Our friend Tasia, owner of Alabama’s Belle Chevre creamery, has been busy with several new projects since we last saw her at Southern Makers. Her first cookbook, which features a foreword by Natalie (and is full of amazing Southern and Greek-inspired recipes), was released last year. Tasia has been crafting new recipes, teaching cooking classes, working on a second book and, most recently, she opened a new cheese tasting room at their flagship storefront in Elkmont, Alabama.
A few months ago we discovered Belle Chevre’s DIY Kits are perfect for gifting (and for starting your own goat cheese tasting room). We often snack on Tasia’s amazing cheese creations here in the studio. Tasia notes that her goat cheese can be used as a base for many of her recipes, as well as a substitute for mayonnaise, sour cream, cream cheese, and butter. The possibilities are endless. We recently substituted some of our homemade goat cheese for mayonnaise in a warm potato salad, sprinkled with fresh herbs from the farmers’ market, and served alongside baked organic chicken. The results were richer and creamier than a traditional potato salad. And a bit of leftover goat cheese was devoured atop fresh pumpkin bread with some local honey. Decadent and delicious. Here’s Tasia’s recipe for making goat cheese at home.
HOMEMADE GOAT CHEESE
1 quart goat milk
Juice of 1 lemon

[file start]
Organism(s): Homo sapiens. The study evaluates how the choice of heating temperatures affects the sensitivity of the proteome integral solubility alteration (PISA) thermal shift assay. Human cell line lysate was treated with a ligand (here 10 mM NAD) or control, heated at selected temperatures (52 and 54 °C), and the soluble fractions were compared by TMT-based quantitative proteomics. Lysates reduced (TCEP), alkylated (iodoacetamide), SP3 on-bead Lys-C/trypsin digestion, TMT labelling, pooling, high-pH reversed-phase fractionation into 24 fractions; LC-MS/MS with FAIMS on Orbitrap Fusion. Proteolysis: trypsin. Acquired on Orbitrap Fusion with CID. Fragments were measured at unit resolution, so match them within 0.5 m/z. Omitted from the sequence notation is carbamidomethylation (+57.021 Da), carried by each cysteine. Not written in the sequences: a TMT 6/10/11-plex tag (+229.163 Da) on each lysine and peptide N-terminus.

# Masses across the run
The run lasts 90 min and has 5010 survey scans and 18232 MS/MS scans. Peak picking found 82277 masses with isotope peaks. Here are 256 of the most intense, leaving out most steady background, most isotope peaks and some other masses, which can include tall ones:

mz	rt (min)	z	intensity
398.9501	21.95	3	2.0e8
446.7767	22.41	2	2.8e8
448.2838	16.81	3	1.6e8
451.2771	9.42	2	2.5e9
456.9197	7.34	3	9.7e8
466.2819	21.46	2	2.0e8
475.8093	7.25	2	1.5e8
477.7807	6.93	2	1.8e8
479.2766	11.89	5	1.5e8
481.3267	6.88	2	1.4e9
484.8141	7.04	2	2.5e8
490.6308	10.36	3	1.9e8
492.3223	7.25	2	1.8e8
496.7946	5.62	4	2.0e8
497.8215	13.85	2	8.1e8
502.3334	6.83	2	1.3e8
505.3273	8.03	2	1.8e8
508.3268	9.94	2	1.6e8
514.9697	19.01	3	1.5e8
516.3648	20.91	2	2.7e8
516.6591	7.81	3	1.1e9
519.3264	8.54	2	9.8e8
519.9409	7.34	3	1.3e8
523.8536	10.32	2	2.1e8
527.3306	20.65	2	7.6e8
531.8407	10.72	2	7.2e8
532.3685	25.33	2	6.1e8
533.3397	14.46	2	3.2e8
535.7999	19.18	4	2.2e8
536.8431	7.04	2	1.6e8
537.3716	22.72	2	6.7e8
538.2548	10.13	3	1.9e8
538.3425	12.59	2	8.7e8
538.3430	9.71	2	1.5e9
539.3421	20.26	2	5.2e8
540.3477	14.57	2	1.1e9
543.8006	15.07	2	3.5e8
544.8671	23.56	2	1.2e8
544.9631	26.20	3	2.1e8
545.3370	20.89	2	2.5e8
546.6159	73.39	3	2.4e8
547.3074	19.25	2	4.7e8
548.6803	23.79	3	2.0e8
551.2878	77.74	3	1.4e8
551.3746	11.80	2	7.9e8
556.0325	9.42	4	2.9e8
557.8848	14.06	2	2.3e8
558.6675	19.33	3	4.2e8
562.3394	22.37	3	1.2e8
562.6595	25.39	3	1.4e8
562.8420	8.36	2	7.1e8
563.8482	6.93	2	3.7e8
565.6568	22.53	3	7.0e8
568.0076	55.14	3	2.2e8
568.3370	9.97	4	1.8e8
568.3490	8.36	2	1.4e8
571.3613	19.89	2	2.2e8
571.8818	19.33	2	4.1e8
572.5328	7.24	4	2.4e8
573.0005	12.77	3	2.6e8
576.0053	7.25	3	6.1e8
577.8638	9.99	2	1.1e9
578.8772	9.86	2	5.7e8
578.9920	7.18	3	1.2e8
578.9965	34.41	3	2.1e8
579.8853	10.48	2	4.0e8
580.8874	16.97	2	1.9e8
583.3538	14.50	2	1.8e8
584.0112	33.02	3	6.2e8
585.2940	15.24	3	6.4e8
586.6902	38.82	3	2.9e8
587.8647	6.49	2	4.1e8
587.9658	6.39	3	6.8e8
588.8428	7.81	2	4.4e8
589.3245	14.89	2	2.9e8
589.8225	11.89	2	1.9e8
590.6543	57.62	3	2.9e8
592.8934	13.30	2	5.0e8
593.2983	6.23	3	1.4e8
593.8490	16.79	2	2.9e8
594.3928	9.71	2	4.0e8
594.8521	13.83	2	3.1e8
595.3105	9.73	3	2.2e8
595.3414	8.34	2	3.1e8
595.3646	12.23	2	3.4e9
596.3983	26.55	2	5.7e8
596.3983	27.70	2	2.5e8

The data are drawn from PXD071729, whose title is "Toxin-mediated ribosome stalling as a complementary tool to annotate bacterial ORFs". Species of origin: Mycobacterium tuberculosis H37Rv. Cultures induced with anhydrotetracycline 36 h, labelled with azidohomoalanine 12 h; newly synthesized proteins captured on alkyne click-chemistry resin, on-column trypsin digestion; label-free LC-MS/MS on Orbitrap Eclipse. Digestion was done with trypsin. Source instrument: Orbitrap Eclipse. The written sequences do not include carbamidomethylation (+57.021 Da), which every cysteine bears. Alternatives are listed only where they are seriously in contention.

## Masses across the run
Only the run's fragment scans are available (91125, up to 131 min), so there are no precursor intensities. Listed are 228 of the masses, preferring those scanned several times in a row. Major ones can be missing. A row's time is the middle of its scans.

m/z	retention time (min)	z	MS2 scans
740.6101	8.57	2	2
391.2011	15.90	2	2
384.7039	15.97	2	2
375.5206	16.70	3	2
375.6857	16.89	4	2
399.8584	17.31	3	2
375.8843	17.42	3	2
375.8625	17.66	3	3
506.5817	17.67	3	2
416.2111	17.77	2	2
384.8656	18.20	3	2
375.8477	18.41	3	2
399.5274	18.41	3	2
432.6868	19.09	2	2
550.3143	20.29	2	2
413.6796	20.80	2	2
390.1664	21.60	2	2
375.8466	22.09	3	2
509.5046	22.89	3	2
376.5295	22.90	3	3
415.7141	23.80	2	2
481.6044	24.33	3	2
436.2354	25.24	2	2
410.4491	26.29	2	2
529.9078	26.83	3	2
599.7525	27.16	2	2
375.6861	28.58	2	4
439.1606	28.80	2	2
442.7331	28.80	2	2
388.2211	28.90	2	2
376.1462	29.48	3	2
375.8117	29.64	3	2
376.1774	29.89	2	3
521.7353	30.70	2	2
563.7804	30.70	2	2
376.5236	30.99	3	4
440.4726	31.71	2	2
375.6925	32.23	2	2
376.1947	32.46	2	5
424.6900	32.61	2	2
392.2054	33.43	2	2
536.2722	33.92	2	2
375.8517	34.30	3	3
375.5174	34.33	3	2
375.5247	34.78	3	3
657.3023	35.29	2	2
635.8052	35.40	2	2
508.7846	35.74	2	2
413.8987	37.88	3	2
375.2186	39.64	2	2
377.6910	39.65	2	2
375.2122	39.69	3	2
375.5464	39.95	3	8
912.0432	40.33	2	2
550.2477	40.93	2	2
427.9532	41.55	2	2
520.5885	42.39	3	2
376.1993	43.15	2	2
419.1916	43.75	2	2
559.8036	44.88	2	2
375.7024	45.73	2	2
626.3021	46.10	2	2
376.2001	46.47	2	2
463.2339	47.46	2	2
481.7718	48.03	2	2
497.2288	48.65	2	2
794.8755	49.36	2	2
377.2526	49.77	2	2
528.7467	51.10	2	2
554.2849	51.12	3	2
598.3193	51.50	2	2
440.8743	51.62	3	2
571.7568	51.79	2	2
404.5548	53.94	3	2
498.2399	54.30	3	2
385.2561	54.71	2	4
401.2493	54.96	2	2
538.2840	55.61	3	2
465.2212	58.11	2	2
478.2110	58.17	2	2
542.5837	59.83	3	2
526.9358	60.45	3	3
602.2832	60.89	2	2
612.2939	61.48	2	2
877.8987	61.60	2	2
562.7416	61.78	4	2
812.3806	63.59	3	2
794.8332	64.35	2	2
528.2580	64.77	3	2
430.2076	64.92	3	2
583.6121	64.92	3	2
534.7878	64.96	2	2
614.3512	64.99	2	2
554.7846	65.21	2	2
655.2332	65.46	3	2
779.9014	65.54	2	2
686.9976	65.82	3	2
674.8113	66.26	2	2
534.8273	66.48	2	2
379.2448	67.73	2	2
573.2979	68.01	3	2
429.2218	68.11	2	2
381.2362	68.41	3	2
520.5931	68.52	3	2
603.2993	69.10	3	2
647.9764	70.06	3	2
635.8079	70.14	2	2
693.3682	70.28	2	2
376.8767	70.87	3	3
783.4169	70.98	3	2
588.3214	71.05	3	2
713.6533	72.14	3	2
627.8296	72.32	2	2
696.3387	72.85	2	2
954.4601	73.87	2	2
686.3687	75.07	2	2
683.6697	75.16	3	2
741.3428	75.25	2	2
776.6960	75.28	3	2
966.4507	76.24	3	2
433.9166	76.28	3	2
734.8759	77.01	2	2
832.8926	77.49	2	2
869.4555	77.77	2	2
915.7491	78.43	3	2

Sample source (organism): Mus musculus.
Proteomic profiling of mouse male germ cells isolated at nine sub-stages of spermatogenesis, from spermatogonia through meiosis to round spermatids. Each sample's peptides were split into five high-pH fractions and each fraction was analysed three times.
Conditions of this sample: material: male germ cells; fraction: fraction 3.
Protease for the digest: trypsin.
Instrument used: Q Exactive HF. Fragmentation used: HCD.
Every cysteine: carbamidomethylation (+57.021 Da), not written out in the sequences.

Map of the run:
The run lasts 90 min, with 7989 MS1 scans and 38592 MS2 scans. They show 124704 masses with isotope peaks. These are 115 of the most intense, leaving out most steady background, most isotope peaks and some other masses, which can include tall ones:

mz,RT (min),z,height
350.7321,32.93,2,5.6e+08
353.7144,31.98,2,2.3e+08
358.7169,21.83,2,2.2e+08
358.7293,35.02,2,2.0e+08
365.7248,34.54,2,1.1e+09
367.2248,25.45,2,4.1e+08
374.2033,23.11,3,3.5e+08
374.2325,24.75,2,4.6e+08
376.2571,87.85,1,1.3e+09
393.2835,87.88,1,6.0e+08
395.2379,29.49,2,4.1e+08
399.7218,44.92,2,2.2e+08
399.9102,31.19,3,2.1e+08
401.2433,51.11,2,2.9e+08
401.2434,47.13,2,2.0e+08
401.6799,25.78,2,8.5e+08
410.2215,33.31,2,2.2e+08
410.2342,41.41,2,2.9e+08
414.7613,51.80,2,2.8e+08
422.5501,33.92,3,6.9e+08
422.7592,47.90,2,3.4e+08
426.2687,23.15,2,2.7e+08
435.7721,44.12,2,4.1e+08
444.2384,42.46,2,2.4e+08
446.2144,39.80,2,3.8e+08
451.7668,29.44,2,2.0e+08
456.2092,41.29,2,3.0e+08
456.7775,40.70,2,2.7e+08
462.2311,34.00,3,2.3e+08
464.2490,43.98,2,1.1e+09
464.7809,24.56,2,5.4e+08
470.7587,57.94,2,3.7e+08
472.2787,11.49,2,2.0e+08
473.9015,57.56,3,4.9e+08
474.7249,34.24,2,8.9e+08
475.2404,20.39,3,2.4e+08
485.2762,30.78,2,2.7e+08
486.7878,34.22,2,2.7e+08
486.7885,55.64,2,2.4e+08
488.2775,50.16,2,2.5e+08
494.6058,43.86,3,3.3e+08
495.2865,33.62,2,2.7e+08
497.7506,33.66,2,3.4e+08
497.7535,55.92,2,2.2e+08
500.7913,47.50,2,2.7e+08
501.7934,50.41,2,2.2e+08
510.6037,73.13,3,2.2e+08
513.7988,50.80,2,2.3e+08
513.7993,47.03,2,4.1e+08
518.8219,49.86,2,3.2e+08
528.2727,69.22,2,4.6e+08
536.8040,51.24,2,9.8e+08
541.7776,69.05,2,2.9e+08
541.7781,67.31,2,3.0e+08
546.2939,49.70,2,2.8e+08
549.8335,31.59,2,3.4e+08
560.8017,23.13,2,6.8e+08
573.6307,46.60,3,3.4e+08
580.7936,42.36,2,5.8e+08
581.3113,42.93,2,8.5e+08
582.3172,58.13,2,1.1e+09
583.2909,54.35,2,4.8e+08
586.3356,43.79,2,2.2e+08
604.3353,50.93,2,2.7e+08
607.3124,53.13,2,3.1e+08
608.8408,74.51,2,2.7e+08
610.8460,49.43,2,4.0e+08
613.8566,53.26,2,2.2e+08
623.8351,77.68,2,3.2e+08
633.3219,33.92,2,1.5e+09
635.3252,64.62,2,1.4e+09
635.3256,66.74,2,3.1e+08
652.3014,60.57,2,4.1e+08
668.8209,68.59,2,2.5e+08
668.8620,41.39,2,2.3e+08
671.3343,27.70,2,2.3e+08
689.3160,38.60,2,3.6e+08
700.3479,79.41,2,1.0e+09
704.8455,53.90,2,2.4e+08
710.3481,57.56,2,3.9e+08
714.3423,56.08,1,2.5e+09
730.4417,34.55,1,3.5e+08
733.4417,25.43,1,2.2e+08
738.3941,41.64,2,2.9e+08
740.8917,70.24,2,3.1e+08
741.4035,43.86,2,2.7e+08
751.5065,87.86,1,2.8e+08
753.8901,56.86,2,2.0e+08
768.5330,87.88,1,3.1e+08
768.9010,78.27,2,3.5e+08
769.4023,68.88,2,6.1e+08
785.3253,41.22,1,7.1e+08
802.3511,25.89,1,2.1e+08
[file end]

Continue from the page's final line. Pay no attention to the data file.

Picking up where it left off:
Salt and pepper
Fresh chives, chopped
Cheesecloth of cotton kitchen towel
In a heavy-bottomed pot, bring goat milk to a boil over medium heat. Take off the heat. Immediately stir the lemon juice into the milk. Let stand for a couple of minutes, so the milk can curdle.
Lay out a cheesecloth (or a cotton kitchen towel) in a bowl. Pour in the milk-lemon mixture. The curds simply resemble curdled milk at this point so don’t worry that they will pour right through the cheesecloth – it will catch them. Tie the ends of the cloth together so it becomes a bag. Hang it on a wooden spoon over the bowl or over your sink and let the bag hang free. The whey should strain out of the cheesecloth for at least two hours.
Before taking the cheese out of the cloth, squeeze the cloth to extract more liquid from the cheese. Transfer the cheese from the cloth to a bowl and season it with salt and pepper and fresh chives. Ready to serve.
Recipe reprinted with permission from NewSouth Books from Tasia’s Table by Tasia Malakasis.